Ye Olde Pilot is offline  
Old 2nd Jun 2013, 23:24
  #834 (permalink)  
 
Join Date: Jun 2008
Location: U.K.
Age: 74
Posts: 215
Likes: 0
Received 0 Likes on 0 Posts
Tom Tom or Garmin

Silverstrata Quote:- "Easy, you build a new London Gateway airport in the Thames estuary."

Even a Tom Tom or Garmin GPS with an out of date database will tell you that the Thames estuary is nowhere near London - which is where passengers wanting to go to London want to go!

Calling it a "Gateway" doesn't get the passengers any closer to their chosen destination or prevent bits of aeroplane from falling on Southend, Rochester, Whitstable or any other built up area surrounding the Thames estuary.
FERetd is offline  
Old 2nd Jun 2013, 23:32
  #835 (permalink)  
 
Join Date: Oct 2004
Location: York
Posts: 737
Likes: 0
Received 0 Likes on 0 Posts
Old Pilot:
I still maintain to fly an aircraft with these problems around the M25 was reckless to say the least when straight ahead was a large airport with all the infrastructure available to cope.
I maintain it was nothing of the sort. Where does that leave us?

No doubt the AAIB/CAA/EGLL/Government et al, will all have a view ONCE THE FACTS ARE KNOWN. Shall we leave it to them and see if they close EGLL/Publish Emergency Departure Procedures?

In the meantime, no doubt we will see house prices in Twickenham/Central London plummet???

Last edited by 4468; 2nd Jun 2013 at 23:35.
4468 is offline  
Old 3rd Jun 2013, 00:30
  #836 (permalink)  
 
Join Date: Sep 2000
Posts: 619
Likes: 0
Received 0 Likes on 0 Posts
What utter tosh you all talk. Any one criticising the pilots is missing the point, and probably isn't a pilot. No one was hurt as a result of the decision to return to Heathrow, so they acted correctly. End of.


Ps I'm going back to Facebook to swap pics of night stops with my cabin crew. You're all so boring.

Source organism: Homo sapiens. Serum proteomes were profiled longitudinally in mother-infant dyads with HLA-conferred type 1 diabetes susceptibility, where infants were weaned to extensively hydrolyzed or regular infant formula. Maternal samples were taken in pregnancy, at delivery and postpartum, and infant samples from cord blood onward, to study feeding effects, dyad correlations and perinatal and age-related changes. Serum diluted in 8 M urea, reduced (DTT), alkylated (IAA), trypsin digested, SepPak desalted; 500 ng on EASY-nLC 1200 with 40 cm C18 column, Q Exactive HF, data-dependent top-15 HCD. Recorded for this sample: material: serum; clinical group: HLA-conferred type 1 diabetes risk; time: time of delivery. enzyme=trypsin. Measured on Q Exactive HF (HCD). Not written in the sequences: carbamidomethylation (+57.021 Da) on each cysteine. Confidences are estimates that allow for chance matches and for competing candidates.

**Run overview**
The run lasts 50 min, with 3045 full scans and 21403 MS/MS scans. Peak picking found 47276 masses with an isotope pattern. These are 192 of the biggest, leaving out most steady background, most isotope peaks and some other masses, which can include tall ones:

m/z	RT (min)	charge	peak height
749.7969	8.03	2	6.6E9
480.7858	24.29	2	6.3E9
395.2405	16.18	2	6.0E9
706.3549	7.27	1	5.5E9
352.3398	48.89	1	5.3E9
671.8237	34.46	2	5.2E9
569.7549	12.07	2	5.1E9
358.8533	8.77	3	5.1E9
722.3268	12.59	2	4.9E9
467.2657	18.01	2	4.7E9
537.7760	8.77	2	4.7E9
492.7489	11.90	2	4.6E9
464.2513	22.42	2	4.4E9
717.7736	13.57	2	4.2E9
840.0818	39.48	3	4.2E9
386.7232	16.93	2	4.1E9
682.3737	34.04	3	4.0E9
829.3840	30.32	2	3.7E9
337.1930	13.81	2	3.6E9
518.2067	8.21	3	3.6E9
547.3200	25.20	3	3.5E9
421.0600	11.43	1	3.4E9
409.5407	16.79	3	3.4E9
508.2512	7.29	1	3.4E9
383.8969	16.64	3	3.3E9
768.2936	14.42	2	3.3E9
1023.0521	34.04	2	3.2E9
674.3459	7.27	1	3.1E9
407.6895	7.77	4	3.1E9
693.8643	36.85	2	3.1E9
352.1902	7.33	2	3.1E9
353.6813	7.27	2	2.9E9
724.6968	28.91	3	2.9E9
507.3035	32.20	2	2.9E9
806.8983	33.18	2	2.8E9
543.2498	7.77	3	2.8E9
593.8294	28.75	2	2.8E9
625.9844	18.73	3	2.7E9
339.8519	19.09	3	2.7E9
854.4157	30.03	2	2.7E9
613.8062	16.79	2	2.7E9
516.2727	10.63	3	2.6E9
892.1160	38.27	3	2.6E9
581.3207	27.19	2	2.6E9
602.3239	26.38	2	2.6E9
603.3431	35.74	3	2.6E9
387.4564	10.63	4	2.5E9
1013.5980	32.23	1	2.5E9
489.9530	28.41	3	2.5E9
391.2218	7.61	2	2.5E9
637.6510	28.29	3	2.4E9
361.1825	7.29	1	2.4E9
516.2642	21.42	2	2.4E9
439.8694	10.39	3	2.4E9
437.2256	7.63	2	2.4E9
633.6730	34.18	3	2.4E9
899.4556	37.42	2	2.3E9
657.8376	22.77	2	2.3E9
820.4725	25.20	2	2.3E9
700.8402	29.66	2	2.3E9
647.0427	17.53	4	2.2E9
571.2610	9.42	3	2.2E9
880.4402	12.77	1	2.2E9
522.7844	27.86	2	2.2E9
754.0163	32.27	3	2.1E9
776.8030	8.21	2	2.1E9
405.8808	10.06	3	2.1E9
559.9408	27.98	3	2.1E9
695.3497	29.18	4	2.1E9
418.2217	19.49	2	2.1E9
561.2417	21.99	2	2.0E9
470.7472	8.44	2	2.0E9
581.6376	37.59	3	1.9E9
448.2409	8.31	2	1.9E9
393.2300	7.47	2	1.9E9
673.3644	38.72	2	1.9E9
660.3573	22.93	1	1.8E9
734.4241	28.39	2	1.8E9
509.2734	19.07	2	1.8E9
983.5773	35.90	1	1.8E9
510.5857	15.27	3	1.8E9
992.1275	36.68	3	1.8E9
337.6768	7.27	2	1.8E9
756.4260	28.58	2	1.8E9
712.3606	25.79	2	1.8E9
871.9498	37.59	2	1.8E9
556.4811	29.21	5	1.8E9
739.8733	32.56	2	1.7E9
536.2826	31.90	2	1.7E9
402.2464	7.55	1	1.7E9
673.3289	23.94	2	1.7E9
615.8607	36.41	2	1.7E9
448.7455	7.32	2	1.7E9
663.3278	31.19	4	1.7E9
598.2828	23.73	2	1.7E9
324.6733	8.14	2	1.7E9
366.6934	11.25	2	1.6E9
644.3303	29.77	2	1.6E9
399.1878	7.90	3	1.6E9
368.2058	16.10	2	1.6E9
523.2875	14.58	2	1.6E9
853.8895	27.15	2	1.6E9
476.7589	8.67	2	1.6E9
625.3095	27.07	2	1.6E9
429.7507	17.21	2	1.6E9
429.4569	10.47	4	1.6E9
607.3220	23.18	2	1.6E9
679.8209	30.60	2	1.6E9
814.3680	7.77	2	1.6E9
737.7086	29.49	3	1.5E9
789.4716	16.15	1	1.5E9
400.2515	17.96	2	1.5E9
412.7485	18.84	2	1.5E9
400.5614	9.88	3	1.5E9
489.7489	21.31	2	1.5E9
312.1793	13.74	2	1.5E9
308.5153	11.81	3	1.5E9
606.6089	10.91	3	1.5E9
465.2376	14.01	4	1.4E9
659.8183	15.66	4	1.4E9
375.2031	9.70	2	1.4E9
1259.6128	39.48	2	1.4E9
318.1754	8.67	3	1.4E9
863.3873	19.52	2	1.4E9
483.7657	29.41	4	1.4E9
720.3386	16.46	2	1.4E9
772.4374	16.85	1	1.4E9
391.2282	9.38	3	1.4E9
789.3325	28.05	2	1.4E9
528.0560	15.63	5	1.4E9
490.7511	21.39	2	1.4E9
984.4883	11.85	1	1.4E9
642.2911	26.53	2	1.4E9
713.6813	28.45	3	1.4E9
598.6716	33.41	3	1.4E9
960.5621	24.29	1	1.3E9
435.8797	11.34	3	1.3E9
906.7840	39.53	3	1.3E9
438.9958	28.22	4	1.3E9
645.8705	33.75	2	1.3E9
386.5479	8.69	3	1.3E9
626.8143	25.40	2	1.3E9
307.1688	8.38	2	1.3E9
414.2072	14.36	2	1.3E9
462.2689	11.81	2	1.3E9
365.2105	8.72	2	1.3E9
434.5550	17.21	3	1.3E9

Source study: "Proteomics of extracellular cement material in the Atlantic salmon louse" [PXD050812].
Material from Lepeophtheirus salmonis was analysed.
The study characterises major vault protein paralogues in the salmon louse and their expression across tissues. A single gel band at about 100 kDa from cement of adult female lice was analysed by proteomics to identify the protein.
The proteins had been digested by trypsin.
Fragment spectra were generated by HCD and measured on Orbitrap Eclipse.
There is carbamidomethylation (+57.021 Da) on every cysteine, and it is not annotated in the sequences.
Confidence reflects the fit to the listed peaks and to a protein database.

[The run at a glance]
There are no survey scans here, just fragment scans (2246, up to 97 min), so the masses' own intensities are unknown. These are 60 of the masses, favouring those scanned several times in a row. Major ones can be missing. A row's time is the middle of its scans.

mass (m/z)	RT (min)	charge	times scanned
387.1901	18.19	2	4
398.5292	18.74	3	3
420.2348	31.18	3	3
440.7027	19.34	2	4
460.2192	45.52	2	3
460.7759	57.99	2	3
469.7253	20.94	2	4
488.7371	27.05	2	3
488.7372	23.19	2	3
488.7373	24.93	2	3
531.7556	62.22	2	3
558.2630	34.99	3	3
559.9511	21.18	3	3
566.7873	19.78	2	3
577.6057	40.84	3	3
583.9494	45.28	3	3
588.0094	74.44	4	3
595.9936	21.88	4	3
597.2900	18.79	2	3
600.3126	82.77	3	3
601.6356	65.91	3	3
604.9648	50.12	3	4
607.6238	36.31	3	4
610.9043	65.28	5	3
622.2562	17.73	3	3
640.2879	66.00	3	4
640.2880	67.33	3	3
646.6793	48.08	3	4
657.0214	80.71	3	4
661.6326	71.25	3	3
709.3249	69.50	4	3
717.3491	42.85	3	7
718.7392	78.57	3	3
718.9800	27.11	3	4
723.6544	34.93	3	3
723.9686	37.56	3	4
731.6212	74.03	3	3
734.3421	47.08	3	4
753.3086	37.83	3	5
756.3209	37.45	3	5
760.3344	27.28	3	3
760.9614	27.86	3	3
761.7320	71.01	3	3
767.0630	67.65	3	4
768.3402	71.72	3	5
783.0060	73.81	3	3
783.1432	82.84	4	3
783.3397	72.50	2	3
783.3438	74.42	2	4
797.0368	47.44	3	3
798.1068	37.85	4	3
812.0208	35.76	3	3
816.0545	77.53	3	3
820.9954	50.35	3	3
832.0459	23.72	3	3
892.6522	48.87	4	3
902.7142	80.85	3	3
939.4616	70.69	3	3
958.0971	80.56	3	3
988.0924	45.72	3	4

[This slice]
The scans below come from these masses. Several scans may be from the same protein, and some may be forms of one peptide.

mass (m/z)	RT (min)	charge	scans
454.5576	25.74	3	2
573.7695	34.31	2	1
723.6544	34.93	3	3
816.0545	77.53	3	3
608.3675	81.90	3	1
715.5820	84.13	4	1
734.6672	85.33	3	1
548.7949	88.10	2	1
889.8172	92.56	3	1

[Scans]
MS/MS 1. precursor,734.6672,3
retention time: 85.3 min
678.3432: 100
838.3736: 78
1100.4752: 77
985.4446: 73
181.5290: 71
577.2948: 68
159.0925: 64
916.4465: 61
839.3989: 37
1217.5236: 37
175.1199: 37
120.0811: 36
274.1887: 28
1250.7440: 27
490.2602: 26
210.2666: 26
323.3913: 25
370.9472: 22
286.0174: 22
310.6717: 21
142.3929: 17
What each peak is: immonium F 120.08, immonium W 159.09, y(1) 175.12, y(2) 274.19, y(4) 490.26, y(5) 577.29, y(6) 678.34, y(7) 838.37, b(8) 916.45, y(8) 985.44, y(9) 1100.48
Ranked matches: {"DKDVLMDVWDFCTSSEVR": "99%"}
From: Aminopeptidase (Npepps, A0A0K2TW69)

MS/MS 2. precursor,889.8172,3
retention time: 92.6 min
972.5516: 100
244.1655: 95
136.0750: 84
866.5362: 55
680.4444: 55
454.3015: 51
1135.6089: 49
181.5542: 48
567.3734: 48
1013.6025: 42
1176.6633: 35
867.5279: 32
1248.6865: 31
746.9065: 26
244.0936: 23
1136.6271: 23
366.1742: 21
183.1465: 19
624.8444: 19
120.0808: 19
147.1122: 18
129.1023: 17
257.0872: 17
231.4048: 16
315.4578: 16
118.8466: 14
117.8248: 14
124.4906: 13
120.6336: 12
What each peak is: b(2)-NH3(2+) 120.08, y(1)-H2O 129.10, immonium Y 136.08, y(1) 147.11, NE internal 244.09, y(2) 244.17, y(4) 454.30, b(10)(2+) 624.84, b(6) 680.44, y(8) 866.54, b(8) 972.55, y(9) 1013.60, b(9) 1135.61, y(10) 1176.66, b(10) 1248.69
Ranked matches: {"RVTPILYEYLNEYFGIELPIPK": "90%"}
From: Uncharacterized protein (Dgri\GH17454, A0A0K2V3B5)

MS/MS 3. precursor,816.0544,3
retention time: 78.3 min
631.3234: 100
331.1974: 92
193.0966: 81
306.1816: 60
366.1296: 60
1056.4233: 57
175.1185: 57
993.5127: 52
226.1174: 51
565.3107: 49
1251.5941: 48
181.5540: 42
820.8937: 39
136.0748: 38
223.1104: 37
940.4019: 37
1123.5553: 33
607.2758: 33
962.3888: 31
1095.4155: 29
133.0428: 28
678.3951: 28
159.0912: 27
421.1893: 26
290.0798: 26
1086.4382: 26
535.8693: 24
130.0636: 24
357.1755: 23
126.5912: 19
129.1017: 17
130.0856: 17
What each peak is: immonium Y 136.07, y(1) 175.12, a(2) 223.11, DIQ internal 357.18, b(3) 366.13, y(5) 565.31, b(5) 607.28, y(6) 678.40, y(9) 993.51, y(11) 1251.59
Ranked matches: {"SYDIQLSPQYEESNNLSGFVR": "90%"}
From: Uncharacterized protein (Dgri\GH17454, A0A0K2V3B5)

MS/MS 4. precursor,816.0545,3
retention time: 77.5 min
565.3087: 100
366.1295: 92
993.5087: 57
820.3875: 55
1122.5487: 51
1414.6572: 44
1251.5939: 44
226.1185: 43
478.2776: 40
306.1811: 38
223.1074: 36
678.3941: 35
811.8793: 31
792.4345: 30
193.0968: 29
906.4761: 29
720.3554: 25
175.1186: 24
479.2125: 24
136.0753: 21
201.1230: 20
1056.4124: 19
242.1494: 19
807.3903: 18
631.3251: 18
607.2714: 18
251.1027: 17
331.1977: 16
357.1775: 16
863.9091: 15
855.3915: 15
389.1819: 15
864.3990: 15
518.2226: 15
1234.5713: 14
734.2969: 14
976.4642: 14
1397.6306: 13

Last edited by doubledolphins; 3rd Jun 2013 at 00:32.
doubledolphins is offline  
Old 3rd Jun 2013, 00:56
  #837 (permalink)  
 
Join Date: Jul 2005
Location: Ask my wife, mother or employer
Posts: 131
Likes: 0
Received 0 Likes on 0 Posts
With regards Pre-Departure Inspections

I have worked for 3 operators and on 2 different aircraft types.

When doing the Airbus type rating for an overseas carrier, the walkaround training involved a group of 12 of us doing a zip about the airframe with an F/O from that carrier, making sure that everything looked in place, looking at gear pins and so on. And that was it. No mention of cowlings, no videos of best practice etc...

On joining my current carrier, the assumption being as a DEP I was Airbus trained meant no check was done of my knowledge, nor a proper physical observation of it.

Only after years on the fleet and reading of my own, asking other Captains and so on, do I feel better qualified to know what to look for in a walkaround.

And I've always considered myself to be a diligent pro-active pilot. Worrying.
ask26 is offline  
Old 3rd Jun 2013, 03:05
  #838 (permalink)  
 
Join Date: Nov 1999
Location: UK
Posts: 2,066
Likes: 0
Received 0 Likes on 0 Posts
What is mind boggling is given the state of the aircraft they even considered flying back over central London.
I shouldn't really, but: The state of the aircraft ??

As far as the pilots knew, they had lost some panels but one engine was working normally. They had lost one of three hydraulic systems, and were having to fly with manual thrust. The right engine only developed a fire on finals. No great drama then for a professional flight crew, who practice such events every 6 months in the SIM. So tell me; why would they have needed to land at Brize? What was the urgency? Brize is a military airbase; do they have steps for an A319? What is the landing distance required for an overweight A319 with no yellow hydraulics? How long is Brize's runway? Was the wind at Brize within limits for landing? Would they have all their braking, antiskid, reversers, flaps and spoilers available? (I know the answers, but do you?)